Government's hand is impacting every part of the health care industry.
One small corner feeling government's reach is behavioral health, which includes mental health and substance abuse treatment.
Uncertainty in state government funding and changes mandated by Obamacare are forcing behavioral health care organizations to change the way they do business by consolidating. One recent example: Lee Mental Health and Southwest Florida Addiction Services are merging to form SalusCare in Lee County.
Similar mergers are occurring elsewhere in Florida, too. For example, three behavioral-health organizations in the Tampa Bay region have agreed to form Gracepoint Management Inc. In Orlando, another three behavioral-health companies are forming Aspire Health Partners.
“There's a lot of uncertainty in our industry about funding,” says Kevin Lewis, president and CEO of SalusCare, who travels to Tallahassee regularly to lobby for state funding. Only 11% of the combined organization's revenues are from private-paying patients.
Ironically, it was a government-funding issue that split Lee Mental Health and Southwest Florida Addiction Services in 1980. At the time, the state underfunded the alcohol-treatment program at Lee Mental Health and it nearly closed until a group of citizens formed Southwest Florida Addiction Services, a separate non-profit organization.
Mental health and substance abuse often go hand in hand, but they've been treated separately for years. Now, as research shows overlaps between the two ailments, there is a medical reason to combine them.
But the financial pressures of government funding, insurance reimbursements, competition and changes in health care laws are forcing mergers. What's more, larger health care organizations can better absorb high expenses such as technology and can negotiate from a stronger position for insurance reimbursements and government funding.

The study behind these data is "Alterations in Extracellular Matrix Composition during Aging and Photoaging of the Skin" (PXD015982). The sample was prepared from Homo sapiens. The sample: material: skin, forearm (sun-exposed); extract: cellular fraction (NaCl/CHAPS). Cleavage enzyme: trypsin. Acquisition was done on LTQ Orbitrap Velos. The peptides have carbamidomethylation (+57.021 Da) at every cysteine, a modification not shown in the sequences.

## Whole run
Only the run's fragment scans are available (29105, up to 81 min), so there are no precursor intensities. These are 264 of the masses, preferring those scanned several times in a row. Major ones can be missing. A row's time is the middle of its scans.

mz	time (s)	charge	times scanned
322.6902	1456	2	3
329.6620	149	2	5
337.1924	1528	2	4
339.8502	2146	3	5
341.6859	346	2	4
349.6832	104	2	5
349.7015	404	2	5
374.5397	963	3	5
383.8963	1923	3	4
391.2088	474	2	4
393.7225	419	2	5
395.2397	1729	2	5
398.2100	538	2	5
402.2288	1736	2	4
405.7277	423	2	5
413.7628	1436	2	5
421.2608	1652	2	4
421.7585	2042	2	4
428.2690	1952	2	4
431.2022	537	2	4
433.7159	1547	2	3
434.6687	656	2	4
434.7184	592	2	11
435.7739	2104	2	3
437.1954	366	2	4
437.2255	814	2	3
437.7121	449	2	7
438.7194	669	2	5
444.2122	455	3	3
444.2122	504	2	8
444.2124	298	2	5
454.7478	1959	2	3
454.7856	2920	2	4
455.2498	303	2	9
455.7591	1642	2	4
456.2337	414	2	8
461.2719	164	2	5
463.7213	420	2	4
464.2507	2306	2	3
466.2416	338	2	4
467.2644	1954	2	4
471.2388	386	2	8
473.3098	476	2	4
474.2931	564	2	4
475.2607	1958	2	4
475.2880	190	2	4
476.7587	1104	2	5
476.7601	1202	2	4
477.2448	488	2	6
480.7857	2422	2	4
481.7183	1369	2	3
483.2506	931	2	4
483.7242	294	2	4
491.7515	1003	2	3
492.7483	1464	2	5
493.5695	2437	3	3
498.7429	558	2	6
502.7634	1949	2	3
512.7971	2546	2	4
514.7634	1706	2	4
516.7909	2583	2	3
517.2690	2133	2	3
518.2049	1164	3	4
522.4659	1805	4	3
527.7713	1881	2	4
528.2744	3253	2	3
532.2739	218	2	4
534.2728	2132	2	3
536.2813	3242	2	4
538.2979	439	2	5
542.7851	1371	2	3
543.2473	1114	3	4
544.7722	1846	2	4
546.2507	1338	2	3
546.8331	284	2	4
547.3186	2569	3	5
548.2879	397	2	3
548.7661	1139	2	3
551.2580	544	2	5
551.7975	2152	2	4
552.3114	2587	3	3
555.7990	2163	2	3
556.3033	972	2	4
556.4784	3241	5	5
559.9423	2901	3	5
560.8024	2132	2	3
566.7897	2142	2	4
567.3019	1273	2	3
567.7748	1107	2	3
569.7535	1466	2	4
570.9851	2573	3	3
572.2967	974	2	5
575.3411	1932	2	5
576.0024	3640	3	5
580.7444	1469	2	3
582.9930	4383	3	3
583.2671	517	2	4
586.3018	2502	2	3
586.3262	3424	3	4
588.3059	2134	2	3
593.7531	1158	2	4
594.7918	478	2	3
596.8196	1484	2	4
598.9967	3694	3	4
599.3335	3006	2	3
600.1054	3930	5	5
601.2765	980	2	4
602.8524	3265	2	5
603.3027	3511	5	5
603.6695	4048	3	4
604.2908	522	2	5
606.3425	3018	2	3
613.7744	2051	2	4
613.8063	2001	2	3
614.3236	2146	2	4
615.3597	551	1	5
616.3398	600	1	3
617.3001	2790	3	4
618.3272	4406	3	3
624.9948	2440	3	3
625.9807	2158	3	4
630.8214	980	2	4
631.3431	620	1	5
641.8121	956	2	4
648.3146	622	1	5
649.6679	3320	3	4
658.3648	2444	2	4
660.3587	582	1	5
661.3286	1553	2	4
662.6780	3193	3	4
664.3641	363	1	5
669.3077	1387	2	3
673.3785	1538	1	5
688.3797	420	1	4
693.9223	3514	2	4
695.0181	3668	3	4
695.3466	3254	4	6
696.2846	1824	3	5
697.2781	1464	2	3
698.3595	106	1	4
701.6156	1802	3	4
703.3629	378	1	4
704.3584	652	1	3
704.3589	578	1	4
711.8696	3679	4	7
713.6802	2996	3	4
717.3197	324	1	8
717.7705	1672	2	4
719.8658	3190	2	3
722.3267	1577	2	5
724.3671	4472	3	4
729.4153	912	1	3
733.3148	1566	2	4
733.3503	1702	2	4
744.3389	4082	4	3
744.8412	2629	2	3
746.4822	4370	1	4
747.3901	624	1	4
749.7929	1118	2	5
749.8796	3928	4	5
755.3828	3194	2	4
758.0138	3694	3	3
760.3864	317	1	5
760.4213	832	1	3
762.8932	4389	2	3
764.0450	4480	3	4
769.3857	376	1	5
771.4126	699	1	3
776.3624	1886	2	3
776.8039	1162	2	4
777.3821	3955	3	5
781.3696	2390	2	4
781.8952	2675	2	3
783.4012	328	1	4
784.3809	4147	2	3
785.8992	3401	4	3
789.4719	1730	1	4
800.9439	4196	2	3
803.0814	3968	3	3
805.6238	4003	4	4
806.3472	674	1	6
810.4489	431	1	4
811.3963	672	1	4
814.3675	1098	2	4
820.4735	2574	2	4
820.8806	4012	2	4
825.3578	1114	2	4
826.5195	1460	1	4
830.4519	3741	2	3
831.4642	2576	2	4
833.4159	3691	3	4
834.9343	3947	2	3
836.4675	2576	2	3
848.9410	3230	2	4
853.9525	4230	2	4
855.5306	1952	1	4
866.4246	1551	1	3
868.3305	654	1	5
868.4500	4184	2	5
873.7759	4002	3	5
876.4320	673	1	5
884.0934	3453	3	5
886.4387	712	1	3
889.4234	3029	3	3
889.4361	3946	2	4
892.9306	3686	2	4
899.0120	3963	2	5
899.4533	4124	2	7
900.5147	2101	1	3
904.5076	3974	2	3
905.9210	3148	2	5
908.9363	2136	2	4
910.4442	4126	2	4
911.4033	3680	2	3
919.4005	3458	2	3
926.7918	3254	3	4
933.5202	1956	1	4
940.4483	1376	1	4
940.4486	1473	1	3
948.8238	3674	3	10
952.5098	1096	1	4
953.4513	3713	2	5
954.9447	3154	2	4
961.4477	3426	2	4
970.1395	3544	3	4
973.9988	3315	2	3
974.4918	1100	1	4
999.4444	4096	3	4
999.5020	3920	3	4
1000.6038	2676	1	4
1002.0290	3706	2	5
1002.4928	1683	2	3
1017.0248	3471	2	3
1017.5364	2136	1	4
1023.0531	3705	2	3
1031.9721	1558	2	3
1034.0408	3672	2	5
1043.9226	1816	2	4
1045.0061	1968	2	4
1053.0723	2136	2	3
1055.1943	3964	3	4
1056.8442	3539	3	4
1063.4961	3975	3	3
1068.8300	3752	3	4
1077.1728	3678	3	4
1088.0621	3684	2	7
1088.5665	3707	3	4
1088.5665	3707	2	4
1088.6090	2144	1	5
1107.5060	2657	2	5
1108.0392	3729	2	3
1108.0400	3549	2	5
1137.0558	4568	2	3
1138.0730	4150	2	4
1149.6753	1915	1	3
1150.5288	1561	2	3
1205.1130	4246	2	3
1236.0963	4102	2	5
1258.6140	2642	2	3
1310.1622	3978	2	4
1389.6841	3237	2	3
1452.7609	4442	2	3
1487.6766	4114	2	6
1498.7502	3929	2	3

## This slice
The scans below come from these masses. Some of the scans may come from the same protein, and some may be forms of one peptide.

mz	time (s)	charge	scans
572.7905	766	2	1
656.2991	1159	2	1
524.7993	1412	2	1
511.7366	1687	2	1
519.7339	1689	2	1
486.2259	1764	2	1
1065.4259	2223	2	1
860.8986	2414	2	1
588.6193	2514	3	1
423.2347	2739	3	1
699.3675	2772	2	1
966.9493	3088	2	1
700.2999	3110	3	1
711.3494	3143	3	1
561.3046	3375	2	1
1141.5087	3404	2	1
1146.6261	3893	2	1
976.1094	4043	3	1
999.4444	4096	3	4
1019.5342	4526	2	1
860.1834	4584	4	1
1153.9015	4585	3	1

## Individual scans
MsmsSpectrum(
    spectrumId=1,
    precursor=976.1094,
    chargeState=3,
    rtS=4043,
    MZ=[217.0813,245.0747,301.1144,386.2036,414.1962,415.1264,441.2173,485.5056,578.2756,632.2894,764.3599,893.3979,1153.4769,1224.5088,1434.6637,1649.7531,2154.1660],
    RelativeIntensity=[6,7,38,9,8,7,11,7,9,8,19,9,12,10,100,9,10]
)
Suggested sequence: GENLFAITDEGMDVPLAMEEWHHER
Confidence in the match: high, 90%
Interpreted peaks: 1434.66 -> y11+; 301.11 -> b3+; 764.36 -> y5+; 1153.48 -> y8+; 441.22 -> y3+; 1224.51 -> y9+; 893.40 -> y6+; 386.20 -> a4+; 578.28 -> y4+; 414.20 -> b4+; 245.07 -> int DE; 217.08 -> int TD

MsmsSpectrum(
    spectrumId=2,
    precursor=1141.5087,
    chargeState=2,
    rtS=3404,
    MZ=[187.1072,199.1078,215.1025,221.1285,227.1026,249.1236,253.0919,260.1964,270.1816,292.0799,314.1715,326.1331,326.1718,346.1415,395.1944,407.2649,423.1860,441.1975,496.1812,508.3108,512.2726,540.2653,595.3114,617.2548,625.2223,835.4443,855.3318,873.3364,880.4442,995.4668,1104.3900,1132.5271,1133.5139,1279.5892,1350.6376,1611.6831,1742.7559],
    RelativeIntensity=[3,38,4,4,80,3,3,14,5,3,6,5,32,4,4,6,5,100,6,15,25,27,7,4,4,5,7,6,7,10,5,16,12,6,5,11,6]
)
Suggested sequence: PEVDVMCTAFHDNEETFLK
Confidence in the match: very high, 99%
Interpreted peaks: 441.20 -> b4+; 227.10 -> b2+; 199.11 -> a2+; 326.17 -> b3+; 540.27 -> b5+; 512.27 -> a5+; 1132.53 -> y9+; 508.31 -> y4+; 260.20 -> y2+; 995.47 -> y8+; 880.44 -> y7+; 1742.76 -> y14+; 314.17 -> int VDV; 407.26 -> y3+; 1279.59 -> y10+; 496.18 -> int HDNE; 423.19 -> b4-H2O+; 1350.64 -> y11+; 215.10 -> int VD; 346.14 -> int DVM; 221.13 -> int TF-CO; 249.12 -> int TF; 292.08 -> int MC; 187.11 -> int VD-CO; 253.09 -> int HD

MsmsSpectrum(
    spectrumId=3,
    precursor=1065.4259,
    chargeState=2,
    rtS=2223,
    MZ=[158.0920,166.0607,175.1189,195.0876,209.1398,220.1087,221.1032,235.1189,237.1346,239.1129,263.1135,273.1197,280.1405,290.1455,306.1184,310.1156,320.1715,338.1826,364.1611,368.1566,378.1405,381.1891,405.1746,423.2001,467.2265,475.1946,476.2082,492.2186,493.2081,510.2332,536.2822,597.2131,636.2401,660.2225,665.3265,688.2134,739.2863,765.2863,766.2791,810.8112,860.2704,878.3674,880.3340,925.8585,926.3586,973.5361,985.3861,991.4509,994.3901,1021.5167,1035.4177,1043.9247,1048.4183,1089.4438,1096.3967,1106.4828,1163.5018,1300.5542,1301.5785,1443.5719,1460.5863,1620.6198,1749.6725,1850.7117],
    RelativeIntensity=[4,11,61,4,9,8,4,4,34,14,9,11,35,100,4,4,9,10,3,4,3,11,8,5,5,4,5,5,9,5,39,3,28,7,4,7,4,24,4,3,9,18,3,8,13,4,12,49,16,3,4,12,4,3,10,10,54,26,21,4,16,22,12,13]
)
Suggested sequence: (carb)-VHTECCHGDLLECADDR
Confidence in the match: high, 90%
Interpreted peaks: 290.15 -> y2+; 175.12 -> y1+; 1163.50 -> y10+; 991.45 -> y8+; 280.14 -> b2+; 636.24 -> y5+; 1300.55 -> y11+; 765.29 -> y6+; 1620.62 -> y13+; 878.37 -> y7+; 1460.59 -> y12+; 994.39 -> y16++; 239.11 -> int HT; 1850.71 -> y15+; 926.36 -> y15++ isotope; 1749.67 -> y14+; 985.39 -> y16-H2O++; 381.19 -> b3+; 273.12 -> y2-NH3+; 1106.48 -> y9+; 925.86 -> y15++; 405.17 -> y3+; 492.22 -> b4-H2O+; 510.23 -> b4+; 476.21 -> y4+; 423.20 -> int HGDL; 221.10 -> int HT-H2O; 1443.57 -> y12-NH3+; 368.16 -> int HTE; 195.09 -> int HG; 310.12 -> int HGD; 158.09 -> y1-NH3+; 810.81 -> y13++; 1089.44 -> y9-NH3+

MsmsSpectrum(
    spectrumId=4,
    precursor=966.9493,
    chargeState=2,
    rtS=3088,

For example, the requirement to adopt electronic medical records at Southwest Florida Addictions Services could cost $1 million, says Lewis. The substance-abuse treatment center posted $157,976 in net income in the tax year ending June 30, 2012, so such an expense would be cost-prohibitive.
But Lee Mental Health already has spent that amount for its own medical-record system over time, so Southwest Florida Addiction Services will adopt that system as it combines to form SalusCare. Both organizations have shared information technology staff prior to the merger.
While both organizations are non-profits, they still operate on thin margins. According to the last tax returns, Lee Mental Health posted $118,932 in net income on total revenues of $19.4 million. Southwest Florida Addition Services reported net income of $157,976 on revenues of $6.8 million.
The combined organization has no plans to lay off employees or close any of its seven facilities, but SalusCare will benefit from reducing the number of duplicative expenses. For example, the chief financial officer of Southwest Florida Addiction Services recent retired and won't have to be replaced.
To grow revenues, SalusCare plans to make a big push to provide more outpatient services. “Outpatient therapy is a huge area of opportunity,” says David Winters, the chief administrative officer at SalusCare, noting that 5% annual growth in outpatient programs is a conservative estimate.
While there's uncertainty in future reimbursement schemes, government is considering paying for alcohol and mental-health treatment the same as other diseases (it currently pays less for such treatment). In addition, hospitals will be rewarded for moving patients out of costly facilities and into outpatient programs, benefiting SalusCare.
Lewis says he's had ongoing discussions with Lee Memorial Health System and Park Royal Hospital about establishing cooperative agreements to transfer patients among them. “Our eye is on the future,” Lewis says.